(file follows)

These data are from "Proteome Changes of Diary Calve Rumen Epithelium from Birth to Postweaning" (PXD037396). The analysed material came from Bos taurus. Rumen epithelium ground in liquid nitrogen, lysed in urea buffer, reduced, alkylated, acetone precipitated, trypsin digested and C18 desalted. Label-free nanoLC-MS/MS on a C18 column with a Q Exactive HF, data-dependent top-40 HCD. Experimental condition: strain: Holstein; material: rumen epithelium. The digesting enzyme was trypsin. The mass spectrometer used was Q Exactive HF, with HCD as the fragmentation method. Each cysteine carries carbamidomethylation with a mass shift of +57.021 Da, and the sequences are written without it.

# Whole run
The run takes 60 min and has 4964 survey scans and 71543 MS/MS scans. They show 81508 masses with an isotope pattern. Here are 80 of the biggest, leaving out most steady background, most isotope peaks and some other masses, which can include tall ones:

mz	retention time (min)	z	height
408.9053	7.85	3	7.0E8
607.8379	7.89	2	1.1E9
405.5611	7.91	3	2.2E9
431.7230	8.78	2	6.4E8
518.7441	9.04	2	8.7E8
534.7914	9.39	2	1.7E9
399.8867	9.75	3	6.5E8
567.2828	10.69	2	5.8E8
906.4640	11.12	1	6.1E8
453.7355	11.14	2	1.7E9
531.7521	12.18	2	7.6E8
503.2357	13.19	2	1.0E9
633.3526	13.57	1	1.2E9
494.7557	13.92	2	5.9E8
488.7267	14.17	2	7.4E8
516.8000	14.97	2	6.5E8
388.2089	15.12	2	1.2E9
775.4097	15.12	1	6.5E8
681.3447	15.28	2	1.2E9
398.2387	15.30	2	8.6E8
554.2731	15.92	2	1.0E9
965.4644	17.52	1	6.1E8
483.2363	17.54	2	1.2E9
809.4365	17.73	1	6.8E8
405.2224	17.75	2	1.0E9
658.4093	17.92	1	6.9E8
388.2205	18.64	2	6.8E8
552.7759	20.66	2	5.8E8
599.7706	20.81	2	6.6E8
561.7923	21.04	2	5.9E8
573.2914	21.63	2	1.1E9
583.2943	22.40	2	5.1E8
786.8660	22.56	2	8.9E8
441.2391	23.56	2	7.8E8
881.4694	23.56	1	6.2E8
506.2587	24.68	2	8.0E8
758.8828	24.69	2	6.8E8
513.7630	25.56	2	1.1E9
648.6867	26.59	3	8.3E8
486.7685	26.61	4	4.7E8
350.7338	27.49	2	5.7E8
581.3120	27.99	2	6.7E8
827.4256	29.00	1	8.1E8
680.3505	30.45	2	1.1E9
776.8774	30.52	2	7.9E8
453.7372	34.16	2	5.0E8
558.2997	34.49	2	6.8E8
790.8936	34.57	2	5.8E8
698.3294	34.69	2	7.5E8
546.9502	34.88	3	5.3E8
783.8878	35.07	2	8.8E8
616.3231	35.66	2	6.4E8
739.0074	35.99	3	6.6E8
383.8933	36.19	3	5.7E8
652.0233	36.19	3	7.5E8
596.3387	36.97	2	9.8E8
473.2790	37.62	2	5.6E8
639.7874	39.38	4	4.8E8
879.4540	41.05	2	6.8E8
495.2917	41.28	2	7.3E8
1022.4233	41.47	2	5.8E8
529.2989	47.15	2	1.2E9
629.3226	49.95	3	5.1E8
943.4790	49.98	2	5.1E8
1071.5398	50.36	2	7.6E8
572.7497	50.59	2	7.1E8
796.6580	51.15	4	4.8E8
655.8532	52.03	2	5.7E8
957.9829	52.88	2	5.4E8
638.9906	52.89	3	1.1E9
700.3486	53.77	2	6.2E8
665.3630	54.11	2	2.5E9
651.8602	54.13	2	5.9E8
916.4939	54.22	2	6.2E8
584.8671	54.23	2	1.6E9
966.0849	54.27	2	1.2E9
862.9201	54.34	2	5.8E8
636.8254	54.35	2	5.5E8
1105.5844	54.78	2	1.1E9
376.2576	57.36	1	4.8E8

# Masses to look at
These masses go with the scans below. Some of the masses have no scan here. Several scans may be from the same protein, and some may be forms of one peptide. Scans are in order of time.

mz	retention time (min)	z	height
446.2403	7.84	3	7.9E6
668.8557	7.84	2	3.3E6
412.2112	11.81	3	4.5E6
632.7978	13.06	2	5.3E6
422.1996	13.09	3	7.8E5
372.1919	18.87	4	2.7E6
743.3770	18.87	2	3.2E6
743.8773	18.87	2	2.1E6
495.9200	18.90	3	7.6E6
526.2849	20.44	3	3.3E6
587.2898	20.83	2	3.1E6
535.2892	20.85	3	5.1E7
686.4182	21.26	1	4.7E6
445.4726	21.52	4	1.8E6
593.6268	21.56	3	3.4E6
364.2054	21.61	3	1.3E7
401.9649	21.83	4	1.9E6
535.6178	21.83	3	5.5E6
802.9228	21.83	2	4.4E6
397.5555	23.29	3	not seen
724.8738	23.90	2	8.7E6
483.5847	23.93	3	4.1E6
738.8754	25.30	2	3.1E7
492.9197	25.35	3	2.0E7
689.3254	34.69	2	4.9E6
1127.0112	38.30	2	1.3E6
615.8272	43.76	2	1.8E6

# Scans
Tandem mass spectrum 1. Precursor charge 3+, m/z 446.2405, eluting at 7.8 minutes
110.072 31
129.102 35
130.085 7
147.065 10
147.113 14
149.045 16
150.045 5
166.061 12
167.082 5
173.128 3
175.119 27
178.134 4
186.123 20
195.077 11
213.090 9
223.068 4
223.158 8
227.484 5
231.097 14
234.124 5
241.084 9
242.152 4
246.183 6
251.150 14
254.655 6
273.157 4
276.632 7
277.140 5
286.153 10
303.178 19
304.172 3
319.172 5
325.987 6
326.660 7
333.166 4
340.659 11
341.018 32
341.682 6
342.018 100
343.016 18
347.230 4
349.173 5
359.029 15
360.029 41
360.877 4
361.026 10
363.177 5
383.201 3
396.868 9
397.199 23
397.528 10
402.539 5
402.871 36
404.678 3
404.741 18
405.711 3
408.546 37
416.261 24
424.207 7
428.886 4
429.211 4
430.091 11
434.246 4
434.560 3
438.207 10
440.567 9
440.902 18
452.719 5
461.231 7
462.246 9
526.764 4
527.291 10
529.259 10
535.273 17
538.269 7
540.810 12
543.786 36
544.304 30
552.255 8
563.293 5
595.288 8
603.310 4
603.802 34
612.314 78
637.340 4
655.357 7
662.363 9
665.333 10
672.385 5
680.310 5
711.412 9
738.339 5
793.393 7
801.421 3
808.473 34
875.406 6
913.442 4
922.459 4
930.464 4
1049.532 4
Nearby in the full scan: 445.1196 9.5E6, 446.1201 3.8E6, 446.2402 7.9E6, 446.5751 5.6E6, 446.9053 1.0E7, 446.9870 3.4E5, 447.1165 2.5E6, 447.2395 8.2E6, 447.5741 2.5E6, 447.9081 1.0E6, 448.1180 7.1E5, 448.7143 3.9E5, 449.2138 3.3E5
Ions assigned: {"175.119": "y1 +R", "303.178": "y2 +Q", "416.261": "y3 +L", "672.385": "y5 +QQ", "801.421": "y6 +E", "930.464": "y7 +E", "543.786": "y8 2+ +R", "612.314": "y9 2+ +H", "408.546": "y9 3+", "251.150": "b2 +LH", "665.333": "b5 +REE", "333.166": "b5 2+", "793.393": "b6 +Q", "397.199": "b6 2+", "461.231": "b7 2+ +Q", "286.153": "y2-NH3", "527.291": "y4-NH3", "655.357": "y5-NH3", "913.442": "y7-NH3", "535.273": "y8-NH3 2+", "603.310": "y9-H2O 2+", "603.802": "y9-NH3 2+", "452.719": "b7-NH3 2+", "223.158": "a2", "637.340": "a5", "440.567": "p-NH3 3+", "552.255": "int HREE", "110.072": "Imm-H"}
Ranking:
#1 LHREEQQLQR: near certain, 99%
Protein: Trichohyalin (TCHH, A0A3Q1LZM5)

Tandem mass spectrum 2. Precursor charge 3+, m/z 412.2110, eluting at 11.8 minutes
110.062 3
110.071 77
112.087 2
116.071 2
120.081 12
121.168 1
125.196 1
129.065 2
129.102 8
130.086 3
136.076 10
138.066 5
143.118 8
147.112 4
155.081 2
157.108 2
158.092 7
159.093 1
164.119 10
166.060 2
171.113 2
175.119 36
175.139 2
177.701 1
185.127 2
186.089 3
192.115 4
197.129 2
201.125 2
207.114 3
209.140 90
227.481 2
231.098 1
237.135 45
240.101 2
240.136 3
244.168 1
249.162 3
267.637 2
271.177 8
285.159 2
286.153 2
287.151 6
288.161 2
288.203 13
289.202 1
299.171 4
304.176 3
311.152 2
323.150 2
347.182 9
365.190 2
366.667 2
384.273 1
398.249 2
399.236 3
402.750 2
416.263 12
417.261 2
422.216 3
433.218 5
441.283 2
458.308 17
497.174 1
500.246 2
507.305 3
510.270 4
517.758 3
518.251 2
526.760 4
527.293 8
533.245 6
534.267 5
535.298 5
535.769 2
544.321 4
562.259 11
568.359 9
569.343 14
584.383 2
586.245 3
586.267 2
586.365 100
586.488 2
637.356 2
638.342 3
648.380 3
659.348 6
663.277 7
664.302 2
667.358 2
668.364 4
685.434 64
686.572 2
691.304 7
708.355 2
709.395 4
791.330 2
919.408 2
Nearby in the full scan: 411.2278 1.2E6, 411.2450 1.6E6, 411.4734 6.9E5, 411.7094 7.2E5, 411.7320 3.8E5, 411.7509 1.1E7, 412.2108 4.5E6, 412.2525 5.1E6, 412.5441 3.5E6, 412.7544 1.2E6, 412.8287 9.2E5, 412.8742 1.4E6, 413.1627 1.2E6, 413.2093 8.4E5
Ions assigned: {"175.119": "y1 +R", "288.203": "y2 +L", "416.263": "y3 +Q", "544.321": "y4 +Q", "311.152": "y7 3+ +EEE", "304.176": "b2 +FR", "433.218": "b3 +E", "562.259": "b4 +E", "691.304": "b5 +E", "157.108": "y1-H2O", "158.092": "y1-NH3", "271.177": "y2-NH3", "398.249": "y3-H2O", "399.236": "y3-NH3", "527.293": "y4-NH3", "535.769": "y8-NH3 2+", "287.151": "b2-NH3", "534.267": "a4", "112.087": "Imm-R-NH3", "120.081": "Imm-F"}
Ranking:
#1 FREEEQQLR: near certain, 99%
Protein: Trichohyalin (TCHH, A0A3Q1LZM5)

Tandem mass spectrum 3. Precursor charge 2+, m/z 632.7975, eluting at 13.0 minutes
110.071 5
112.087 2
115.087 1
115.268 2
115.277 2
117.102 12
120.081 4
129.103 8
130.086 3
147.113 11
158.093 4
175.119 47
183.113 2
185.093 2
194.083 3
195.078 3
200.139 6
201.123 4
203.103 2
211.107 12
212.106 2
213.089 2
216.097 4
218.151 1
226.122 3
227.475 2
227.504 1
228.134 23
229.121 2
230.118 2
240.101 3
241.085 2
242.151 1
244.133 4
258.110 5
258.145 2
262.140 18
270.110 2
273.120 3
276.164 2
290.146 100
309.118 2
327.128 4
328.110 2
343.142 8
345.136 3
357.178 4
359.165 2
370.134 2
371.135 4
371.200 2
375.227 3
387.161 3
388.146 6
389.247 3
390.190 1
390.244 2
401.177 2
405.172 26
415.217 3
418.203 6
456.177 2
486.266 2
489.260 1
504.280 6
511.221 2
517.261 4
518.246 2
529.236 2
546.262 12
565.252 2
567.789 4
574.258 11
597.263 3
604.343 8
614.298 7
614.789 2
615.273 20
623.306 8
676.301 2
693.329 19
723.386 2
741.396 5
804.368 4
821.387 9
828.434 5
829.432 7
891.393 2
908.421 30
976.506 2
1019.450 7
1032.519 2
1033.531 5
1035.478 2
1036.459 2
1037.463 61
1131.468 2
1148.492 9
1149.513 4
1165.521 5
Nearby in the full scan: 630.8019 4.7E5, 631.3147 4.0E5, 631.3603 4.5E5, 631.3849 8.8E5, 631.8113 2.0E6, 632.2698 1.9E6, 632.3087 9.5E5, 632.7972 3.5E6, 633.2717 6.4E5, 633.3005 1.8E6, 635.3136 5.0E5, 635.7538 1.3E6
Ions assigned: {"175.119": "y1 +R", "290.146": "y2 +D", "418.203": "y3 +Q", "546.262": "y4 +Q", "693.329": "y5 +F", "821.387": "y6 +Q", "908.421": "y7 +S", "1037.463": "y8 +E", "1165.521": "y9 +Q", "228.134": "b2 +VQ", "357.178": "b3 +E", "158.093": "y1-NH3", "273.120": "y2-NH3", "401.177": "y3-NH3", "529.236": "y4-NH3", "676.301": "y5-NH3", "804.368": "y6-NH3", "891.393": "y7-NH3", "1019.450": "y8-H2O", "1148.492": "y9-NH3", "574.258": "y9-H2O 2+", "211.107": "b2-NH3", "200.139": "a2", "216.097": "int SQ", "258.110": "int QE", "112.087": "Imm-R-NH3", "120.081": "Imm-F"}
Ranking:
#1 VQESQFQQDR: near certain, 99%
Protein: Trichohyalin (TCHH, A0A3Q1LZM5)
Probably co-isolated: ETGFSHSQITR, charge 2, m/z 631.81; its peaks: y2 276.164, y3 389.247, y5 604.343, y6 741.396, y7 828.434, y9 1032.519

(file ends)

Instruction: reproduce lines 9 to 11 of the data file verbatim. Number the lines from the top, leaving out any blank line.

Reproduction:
518.7441	9.04	2	8.7E8
534.7914	9.39	2	1.7E9
399.8867	9.75	3	6.5E8